Please find the full CFP attached and visit our website for up-to-date information: architectureforeignaid.arch.kth.se
Best regards
Sebastiaan Loosen, Erik Sigge & Helena Mattsson

International Perspectives on the Future of Architecture and Urbanism in the Post-COVID Age
Online Symposium, January 29-30, 2021, 11am-2pm US Eastern Time

Register for this conference at https://bit.ly/EpidemicUrbanism to join us for one or both days. If you have any questions, please contact epidemicurbanism@gmail.com. The deadline for registration is January 25th. 

Organizers: Mohammad Gharipour and Caitlin DeClercq, Epidemic Urbanism Initiative

Long before the appearance of COVID-19, the urban fabric of cities across the world had been shaped by prior epidemics. Indeed, the study of historic, global epidemics has illuminated the many ways in which urban life and architecture have changed during times of pestilence. With the outbreak of each epidemic has come new scientific understandings of disease, new modes of governing of social life and interaction, novel efforts to intervene in and prevent infection, the exacerbation of social inequities, and the creation of new occupational and social roles. Each of these outcomes has been enacted and emplaced in the built environment over time and across diverse geographies through the design or re-design of buildings and public spaces, the quarantine or redirection of goods and people, the adoption of new social roles, and the imposition of new urban design policies and practices. Spanning two days, this symposium, comprised of scholars and practitioners from twenty countries, will confront the impacts of this pandemic on cities and imagine new possibilities for a post-COVID urban landscape through topics including:

  • January 29th, 2021 (11am-2pm EST) topics: Response and Experience; Ecology and Sustainability; and Education and Pedagogy 
  • January 30th, 2021 (11am-2pm EST) topics: Design and Interventions; Healthcare Design; and Social Justice and Equity

Register for this conference at https://bit.ly/EpidemicUrbanism to join us for one or both days. If you have any questions, please contact epidemicurbanism@gmail.com. The deadline for registration is January 25th. This virtual conference is sponsored by the AIA Design & Health Research Consortium (DHRC). The Epidemic Urbanism Initiative (EUI) was founded by Dr. Mohammad Gharipour and Dr. Caitlin DeClercq in March 2020. This is the fourth international conference hosted by the EUI. All prior conferences and additional conversations are publicly available at the EUI YouTube channel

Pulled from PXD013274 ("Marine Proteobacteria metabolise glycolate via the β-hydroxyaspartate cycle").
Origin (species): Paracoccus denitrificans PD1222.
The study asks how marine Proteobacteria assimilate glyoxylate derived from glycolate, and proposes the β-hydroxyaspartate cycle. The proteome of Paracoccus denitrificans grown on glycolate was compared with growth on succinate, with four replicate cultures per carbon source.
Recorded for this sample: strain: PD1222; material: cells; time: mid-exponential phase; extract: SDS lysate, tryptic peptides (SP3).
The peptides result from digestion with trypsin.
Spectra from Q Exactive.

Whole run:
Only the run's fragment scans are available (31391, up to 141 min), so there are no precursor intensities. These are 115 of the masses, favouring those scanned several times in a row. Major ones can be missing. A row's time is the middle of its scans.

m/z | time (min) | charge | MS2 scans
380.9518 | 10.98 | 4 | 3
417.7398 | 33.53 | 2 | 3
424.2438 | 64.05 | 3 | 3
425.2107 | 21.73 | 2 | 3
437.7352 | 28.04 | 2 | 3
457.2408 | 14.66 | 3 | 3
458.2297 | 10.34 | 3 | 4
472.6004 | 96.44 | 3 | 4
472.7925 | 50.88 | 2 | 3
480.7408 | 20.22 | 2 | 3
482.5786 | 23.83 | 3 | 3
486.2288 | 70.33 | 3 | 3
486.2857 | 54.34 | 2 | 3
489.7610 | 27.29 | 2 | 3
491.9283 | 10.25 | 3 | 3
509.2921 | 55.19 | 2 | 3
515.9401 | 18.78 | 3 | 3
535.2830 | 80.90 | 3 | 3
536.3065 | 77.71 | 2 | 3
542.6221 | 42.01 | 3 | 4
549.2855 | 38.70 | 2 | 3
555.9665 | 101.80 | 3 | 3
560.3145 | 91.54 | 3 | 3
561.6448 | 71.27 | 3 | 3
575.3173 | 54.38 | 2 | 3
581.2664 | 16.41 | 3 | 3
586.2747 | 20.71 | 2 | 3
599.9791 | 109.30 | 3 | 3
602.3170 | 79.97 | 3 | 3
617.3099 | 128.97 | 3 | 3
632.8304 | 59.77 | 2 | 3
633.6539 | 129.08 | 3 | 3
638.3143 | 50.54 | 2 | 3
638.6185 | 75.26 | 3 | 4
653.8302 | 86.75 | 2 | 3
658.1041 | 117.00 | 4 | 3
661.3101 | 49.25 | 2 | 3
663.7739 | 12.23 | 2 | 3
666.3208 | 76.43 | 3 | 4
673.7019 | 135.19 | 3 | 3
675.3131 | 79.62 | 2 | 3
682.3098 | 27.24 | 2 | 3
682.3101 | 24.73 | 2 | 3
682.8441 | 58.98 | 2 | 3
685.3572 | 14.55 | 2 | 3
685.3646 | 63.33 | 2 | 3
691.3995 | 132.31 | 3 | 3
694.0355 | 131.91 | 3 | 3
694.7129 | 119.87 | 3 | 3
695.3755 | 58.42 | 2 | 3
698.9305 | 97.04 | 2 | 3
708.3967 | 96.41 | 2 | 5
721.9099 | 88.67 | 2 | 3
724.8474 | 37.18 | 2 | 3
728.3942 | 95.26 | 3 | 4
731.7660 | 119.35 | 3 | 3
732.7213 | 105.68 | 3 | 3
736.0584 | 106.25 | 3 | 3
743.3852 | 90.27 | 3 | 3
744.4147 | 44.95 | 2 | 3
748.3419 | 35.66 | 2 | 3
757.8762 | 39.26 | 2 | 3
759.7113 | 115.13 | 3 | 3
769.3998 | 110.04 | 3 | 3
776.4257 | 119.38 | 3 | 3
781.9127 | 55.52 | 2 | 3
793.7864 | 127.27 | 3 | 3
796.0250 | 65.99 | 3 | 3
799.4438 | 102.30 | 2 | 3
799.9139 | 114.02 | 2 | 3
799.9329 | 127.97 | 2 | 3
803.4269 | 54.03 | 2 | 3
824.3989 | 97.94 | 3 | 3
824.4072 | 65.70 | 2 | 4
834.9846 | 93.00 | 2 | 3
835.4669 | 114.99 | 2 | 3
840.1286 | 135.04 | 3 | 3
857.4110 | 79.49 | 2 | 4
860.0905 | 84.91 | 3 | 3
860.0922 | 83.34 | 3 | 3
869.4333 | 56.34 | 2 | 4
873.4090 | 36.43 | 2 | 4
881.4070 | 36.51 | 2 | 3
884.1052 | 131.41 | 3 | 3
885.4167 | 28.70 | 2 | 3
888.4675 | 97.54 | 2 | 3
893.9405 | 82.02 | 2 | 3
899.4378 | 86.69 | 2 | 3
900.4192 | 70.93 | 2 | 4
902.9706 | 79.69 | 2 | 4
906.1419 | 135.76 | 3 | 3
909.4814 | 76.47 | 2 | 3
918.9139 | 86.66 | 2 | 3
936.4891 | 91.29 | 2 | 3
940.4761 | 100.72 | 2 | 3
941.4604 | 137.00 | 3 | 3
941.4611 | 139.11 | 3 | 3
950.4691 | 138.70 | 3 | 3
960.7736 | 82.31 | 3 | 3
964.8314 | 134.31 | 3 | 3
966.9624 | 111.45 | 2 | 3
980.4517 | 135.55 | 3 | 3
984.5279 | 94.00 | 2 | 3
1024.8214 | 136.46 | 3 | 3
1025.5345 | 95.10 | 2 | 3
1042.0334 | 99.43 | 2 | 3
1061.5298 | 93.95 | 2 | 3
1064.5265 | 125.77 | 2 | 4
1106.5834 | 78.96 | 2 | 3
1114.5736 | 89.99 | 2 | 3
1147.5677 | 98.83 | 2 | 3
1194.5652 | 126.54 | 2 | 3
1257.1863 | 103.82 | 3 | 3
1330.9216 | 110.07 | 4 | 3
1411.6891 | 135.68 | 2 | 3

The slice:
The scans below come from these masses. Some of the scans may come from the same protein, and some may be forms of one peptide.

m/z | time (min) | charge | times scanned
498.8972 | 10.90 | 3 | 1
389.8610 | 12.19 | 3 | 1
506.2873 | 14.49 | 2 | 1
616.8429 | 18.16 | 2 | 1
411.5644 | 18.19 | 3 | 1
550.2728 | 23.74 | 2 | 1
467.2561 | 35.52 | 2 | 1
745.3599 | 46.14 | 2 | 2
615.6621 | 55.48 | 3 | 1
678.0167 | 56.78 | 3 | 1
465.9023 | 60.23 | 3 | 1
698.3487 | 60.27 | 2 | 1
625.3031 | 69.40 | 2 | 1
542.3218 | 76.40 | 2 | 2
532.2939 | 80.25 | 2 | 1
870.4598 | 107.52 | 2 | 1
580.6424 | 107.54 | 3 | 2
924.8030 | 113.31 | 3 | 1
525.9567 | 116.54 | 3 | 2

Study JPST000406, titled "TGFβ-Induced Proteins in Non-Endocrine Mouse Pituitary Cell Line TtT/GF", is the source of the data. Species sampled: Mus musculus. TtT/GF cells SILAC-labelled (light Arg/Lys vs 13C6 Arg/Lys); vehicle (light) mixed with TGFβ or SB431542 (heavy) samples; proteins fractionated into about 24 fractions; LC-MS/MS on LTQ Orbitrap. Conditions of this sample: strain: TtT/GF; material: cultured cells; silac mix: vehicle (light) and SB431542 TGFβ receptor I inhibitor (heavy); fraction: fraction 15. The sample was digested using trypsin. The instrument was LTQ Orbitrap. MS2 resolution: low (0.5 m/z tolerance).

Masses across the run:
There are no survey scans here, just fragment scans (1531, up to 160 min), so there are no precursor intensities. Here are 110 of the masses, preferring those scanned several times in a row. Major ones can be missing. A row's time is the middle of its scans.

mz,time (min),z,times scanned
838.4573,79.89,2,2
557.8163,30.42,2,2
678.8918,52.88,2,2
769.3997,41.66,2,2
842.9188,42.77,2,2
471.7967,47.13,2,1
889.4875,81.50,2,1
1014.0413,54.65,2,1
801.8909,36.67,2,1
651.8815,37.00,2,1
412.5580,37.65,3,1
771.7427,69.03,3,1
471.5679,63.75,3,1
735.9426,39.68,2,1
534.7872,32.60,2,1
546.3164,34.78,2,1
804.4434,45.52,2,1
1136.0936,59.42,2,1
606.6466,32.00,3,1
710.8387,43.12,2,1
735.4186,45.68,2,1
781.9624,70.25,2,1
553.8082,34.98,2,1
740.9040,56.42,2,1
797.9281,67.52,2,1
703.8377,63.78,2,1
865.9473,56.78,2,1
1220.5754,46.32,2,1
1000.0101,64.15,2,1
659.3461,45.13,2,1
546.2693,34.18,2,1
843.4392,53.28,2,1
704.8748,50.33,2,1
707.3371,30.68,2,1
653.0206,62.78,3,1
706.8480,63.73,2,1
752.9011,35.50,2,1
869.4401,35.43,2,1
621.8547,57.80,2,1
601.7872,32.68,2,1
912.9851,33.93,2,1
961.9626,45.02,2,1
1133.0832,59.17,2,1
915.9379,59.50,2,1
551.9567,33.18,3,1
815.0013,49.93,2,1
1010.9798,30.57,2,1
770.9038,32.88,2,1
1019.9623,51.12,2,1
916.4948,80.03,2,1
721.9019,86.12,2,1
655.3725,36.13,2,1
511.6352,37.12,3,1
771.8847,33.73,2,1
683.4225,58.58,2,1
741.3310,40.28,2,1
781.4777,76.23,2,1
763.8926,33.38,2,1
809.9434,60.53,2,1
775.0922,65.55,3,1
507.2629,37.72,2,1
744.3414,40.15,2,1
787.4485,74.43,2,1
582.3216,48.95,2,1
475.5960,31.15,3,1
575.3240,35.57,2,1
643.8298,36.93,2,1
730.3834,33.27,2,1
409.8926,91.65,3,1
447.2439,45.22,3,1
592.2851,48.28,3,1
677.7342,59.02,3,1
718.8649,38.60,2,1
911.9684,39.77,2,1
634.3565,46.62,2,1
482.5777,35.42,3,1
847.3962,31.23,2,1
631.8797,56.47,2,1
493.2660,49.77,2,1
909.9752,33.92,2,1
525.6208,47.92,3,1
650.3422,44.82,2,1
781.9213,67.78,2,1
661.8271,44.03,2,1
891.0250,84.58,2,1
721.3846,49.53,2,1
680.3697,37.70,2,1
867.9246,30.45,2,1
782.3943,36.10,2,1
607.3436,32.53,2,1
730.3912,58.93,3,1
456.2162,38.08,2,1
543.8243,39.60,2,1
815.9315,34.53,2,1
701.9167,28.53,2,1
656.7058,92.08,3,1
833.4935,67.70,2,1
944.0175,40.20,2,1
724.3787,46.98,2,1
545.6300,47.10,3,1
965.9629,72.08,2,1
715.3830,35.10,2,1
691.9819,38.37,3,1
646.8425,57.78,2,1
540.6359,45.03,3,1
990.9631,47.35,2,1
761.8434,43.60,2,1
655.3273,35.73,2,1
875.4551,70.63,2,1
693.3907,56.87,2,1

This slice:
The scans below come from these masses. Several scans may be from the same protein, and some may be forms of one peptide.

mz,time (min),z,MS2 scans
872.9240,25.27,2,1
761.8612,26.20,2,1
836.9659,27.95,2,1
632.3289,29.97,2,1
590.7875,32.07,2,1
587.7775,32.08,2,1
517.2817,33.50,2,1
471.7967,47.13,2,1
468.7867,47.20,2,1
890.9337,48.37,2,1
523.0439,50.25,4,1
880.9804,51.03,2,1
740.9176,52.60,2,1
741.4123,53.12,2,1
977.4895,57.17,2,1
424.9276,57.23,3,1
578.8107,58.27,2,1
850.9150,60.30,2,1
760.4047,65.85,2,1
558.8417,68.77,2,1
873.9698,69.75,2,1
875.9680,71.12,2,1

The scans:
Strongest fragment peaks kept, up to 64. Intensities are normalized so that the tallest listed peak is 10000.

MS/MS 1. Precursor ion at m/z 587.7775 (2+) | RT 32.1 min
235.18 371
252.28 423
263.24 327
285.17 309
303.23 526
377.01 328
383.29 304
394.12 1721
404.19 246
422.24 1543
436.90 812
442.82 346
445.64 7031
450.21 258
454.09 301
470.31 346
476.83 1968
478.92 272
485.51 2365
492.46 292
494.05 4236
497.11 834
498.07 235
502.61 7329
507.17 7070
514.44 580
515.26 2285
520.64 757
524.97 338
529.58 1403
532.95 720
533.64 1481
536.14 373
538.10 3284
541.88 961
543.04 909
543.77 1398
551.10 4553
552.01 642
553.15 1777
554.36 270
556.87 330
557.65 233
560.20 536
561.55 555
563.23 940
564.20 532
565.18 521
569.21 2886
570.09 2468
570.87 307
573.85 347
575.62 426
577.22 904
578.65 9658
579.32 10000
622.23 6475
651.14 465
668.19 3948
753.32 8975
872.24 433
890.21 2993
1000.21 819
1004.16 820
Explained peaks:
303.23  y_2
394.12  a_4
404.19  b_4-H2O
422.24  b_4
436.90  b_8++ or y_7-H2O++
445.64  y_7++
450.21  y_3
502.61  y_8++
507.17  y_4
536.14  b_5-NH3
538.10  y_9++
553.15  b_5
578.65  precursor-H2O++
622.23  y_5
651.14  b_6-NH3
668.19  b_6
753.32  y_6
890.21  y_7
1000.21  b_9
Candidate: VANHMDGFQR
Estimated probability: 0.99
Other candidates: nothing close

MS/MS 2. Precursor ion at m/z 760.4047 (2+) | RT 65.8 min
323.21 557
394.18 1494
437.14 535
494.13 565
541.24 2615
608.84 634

Panel 1. Response and Experience (Friday, January 29)
Moderator: Eliana Abu-Hamdi Murchie (USA)
Impacts of COVID-19 on Liming as a Form of Commoning in Trinidad and Tobago Nicole de Lalouvière and Renelle Sarjeant (Trinidad and Switzerland)
Superblocks as a Promising Pandemic Response and Experience in Barcelona, Spain Federico Camerín, Luca Fabris, and Riccardo Balzarotti (Italy)
Paradigm Shift of Work and the Workplace amid the Pandemic in the UAE Mouza Al Neyadi and Kheira Aoul (UAE)
Experiential Learning to Support Remote Instruction in an Australian Architecture Design Studio Ross T. Smith and Cecilia de Marinis (Australia)
Protective Barriers in US Cities During and After the COVID-19 Pandemic Aki Ishida (USA)

Panel 2. Ecology and Sustainability (Friday, January 29)
Moderator: Michael Vann (USA)
Landscape and Eco-systemic Intensification Strategies During and After Pandemics in Milan, Italy Andrea Oldani (Italy)
Communities, Schools, and Future Ecologies in Washington DC, USARebecca Milne, Sean O’Donnell, and Bruce Levine (USA)
Urban Form and Thermally Comfortable Pedestrian Streetscapes in Post-COVID Mendoza, Argentina Maria B. Sosa, Erica Correa, and Maria A. Canton (Argentina)
Emergency Responsive Design in Housing Typologies in the Post-COVID Kigali, Rwanda Manlio Michieletto (Rwanda)

Panel 3. Education and Pedagogy (Friday, January 29)
Moderator: Ashraf Salama (Scotland)
Equitable Remote Design Education in the Post-COVID the American Great Plains Bud Shenefelt (USA)
Implications for Placemaking Pedagogy in an Archipelagic Setting during Pandemics in the Philippines Richard Carraga, Shirley Maraya, Maria Joelyca Sescon, and Iderlina Mateo-Babiano (The Philippines and Australia)
An Online Student Workshop as a Pedagogical Experiment Necessitated by COVID-19 in Serbia Mladen Pešić and Miloš Kostić (Serbia)
Pedagogical Responses to COVID-19 and Rethinking Norms of Architectural Education in the UAEAhmad Sukkar and Emad Mushtaha (UAE)